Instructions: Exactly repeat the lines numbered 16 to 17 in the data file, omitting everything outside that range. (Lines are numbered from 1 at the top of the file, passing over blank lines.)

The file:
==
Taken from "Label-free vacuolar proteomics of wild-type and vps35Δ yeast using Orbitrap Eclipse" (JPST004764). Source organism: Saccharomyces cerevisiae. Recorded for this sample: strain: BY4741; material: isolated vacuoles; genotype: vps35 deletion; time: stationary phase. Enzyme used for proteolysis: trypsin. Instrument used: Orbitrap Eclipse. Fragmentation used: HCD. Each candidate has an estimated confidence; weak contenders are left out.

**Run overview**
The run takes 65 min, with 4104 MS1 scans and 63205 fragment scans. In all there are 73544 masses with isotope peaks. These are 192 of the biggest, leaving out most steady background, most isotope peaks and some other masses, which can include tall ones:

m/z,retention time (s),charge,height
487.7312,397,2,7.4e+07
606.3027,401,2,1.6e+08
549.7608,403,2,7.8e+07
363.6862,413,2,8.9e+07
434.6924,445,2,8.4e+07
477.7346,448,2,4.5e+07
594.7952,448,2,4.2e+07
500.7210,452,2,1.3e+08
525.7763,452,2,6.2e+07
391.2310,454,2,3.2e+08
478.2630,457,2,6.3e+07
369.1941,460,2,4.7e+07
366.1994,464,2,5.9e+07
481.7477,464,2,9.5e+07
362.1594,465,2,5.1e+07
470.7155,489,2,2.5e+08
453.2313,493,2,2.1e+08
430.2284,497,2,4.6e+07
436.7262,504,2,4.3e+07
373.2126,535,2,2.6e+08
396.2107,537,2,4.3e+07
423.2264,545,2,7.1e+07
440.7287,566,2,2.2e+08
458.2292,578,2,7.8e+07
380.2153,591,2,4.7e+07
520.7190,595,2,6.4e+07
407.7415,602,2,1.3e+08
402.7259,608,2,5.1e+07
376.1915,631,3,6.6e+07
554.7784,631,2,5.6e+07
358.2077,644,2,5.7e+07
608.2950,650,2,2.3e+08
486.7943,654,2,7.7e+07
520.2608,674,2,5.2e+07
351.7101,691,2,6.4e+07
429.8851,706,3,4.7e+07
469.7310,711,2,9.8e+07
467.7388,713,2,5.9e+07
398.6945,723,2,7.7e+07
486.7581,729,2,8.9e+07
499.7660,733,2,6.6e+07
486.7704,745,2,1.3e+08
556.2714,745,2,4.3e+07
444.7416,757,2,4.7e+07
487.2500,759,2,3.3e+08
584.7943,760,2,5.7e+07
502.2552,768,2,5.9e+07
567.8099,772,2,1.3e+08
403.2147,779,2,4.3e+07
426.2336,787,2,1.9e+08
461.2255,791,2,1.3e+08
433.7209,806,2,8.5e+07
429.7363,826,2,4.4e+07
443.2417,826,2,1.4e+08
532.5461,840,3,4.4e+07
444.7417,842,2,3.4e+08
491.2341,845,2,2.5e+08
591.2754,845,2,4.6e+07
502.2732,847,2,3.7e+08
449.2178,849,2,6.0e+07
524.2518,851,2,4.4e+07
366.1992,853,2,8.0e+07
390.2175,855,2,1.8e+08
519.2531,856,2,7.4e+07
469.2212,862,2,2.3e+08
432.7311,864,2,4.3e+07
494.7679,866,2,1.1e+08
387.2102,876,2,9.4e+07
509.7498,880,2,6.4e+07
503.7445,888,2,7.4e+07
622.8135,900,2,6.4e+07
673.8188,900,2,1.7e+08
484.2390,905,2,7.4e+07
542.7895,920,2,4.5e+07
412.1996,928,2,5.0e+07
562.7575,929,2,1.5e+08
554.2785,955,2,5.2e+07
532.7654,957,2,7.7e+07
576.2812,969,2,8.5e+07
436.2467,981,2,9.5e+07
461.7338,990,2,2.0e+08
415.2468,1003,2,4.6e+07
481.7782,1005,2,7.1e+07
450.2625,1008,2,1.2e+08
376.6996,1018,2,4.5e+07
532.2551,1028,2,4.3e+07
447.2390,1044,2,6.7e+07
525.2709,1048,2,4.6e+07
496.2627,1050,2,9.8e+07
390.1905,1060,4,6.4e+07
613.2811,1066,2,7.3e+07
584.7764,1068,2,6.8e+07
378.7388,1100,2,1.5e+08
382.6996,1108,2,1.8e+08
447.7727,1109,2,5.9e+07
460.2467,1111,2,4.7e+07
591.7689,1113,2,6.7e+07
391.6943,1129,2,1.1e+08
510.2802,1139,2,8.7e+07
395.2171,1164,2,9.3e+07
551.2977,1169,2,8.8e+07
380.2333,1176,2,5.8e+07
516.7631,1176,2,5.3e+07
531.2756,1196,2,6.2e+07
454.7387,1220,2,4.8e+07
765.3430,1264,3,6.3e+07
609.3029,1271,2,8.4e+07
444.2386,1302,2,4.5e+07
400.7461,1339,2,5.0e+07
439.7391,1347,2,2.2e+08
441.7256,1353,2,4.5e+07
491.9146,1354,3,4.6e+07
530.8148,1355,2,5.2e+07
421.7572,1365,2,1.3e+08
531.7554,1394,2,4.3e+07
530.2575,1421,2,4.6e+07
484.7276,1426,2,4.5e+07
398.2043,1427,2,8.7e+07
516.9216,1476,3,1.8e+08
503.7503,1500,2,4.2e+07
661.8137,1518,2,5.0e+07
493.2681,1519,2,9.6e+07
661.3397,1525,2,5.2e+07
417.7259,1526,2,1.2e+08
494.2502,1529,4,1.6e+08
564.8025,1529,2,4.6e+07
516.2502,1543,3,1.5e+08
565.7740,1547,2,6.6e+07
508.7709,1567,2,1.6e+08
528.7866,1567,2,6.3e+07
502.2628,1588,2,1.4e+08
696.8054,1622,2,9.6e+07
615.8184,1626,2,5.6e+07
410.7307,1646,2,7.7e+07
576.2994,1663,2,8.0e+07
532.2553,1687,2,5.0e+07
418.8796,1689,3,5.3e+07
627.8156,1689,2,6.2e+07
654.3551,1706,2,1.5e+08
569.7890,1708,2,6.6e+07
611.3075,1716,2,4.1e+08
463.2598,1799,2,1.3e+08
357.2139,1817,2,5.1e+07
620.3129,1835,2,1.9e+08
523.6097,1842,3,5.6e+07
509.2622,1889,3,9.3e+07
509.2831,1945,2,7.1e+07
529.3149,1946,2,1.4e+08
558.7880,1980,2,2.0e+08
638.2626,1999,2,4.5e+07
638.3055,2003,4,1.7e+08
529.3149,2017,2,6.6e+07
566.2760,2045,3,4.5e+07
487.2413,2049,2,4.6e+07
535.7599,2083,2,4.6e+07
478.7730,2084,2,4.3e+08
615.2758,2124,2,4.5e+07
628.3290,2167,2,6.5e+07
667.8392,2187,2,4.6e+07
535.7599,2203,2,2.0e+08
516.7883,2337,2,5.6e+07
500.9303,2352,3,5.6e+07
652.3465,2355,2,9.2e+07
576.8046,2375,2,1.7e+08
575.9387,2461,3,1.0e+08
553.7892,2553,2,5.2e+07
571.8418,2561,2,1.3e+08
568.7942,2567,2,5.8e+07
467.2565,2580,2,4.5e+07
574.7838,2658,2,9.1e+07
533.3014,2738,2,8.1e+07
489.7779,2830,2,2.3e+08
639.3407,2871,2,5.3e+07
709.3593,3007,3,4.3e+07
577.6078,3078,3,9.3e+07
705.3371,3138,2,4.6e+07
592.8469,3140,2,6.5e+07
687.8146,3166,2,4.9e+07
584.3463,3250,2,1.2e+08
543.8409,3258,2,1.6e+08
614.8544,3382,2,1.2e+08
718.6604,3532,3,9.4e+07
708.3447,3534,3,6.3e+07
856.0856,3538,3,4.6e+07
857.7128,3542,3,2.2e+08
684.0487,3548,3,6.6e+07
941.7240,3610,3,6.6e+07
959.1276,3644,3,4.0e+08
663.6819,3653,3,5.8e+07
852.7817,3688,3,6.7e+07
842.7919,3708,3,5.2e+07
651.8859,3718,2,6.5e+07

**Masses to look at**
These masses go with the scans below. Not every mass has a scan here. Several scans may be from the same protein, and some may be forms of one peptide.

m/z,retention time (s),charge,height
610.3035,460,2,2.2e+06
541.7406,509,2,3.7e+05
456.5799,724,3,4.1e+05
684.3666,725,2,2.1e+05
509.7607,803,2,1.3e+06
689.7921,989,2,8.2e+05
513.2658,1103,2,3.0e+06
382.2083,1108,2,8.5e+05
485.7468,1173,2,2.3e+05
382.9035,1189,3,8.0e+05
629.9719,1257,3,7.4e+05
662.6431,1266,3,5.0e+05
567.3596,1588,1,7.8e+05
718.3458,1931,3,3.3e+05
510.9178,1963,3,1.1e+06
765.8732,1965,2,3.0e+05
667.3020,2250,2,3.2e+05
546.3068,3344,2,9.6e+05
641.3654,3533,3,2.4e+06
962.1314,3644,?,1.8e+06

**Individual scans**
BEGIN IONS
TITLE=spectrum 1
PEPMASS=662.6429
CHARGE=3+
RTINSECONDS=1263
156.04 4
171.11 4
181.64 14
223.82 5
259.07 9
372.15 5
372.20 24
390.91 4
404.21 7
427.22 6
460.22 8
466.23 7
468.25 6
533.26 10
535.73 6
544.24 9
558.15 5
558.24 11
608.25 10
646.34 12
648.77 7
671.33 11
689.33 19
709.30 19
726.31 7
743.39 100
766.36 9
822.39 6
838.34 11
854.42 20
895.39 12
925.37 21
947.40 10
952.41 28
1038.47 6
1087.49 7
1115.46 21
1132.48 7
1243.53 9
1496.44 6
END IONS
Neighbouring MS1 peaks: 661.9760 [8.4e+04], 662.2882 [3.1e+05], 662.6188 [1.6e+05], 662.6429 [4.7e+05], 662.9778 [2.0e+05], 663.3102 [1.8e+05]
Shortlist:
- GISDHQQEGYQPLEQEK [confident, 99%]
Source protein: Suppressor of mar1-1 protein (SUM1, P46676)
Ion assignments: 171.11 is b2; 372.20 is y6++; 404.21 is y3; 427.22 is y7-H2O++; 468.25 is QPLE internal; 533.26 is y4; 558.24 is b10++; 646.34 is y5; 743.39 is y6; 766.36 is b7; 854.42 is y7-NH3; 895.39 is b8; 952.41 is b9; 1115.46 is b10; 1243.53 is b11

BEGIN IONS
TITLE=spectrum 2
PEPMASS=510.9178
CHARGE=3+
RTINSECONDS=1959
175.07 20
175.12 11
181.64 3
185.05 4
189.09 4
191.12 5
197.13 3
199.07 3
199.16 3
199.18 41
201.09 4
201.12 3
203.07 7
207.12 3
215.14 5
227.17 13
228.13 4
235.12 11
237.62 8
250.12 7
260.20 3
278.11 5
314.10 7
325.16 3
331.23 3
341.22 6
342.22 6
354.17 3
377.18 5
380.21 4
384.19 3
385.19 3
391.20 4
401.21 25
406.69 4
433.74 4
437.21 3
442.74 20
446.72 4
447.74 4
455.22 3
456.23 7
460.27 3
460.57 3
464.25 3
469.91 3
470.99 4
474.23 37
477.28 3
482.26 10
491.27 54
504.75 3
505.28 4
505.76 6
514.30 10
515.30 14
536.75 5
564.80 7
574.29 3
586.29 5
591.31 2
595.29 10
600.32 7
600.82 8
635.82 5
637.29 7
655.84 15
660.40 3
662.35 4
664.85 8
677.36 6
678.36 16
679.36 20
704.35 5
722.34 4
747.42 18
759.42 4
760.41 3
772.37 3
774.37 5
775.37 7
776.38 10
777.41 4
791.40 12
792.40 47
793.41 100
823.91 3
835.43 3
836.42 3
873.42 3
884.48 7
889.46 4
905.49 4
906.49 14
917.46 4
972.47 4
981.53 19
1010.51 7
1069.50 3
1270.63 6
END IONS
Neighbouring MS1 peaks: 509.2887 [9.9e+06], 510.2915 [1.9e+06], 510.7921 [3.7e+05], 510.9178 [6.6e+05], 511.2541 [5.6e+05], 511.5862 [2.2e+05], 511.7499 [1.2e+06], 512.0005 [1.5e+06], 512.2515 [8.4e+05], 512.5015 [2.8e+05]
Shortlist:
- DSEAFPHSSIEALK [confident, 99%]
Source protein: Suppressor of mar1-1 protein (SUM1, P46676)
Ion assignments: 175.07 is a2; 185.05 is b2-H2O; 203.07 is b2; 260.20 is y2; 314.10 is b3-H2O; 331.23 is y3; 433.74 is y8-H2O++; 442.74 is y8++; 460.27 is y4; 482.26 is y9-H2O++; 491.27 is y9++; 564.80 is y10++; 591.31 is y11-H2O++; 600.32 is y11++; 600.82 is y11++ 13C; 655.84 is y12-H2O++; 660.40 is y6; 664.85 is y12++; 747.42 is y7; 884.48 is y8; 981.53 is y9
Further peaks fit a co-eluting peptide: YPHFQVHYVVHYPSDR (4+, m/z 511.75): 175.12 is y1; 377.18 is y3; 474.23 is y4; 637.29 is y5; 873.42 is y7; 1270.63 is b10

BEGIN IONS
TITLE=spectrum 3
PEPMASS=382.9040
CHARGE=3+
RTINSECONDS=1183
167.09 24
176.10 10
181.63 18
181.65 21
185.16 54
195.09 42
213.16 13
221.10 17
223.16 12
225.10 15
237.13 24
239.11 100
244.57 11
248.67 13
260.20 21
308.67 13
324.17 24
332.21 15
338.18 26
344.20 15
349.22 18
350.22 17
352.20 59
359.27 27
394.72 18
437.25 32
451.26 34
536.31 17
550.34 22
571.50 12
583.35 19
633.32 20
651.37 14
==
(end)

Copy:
369.1941,460,2,4.7e+07
366.1994,464,2,5.9e+07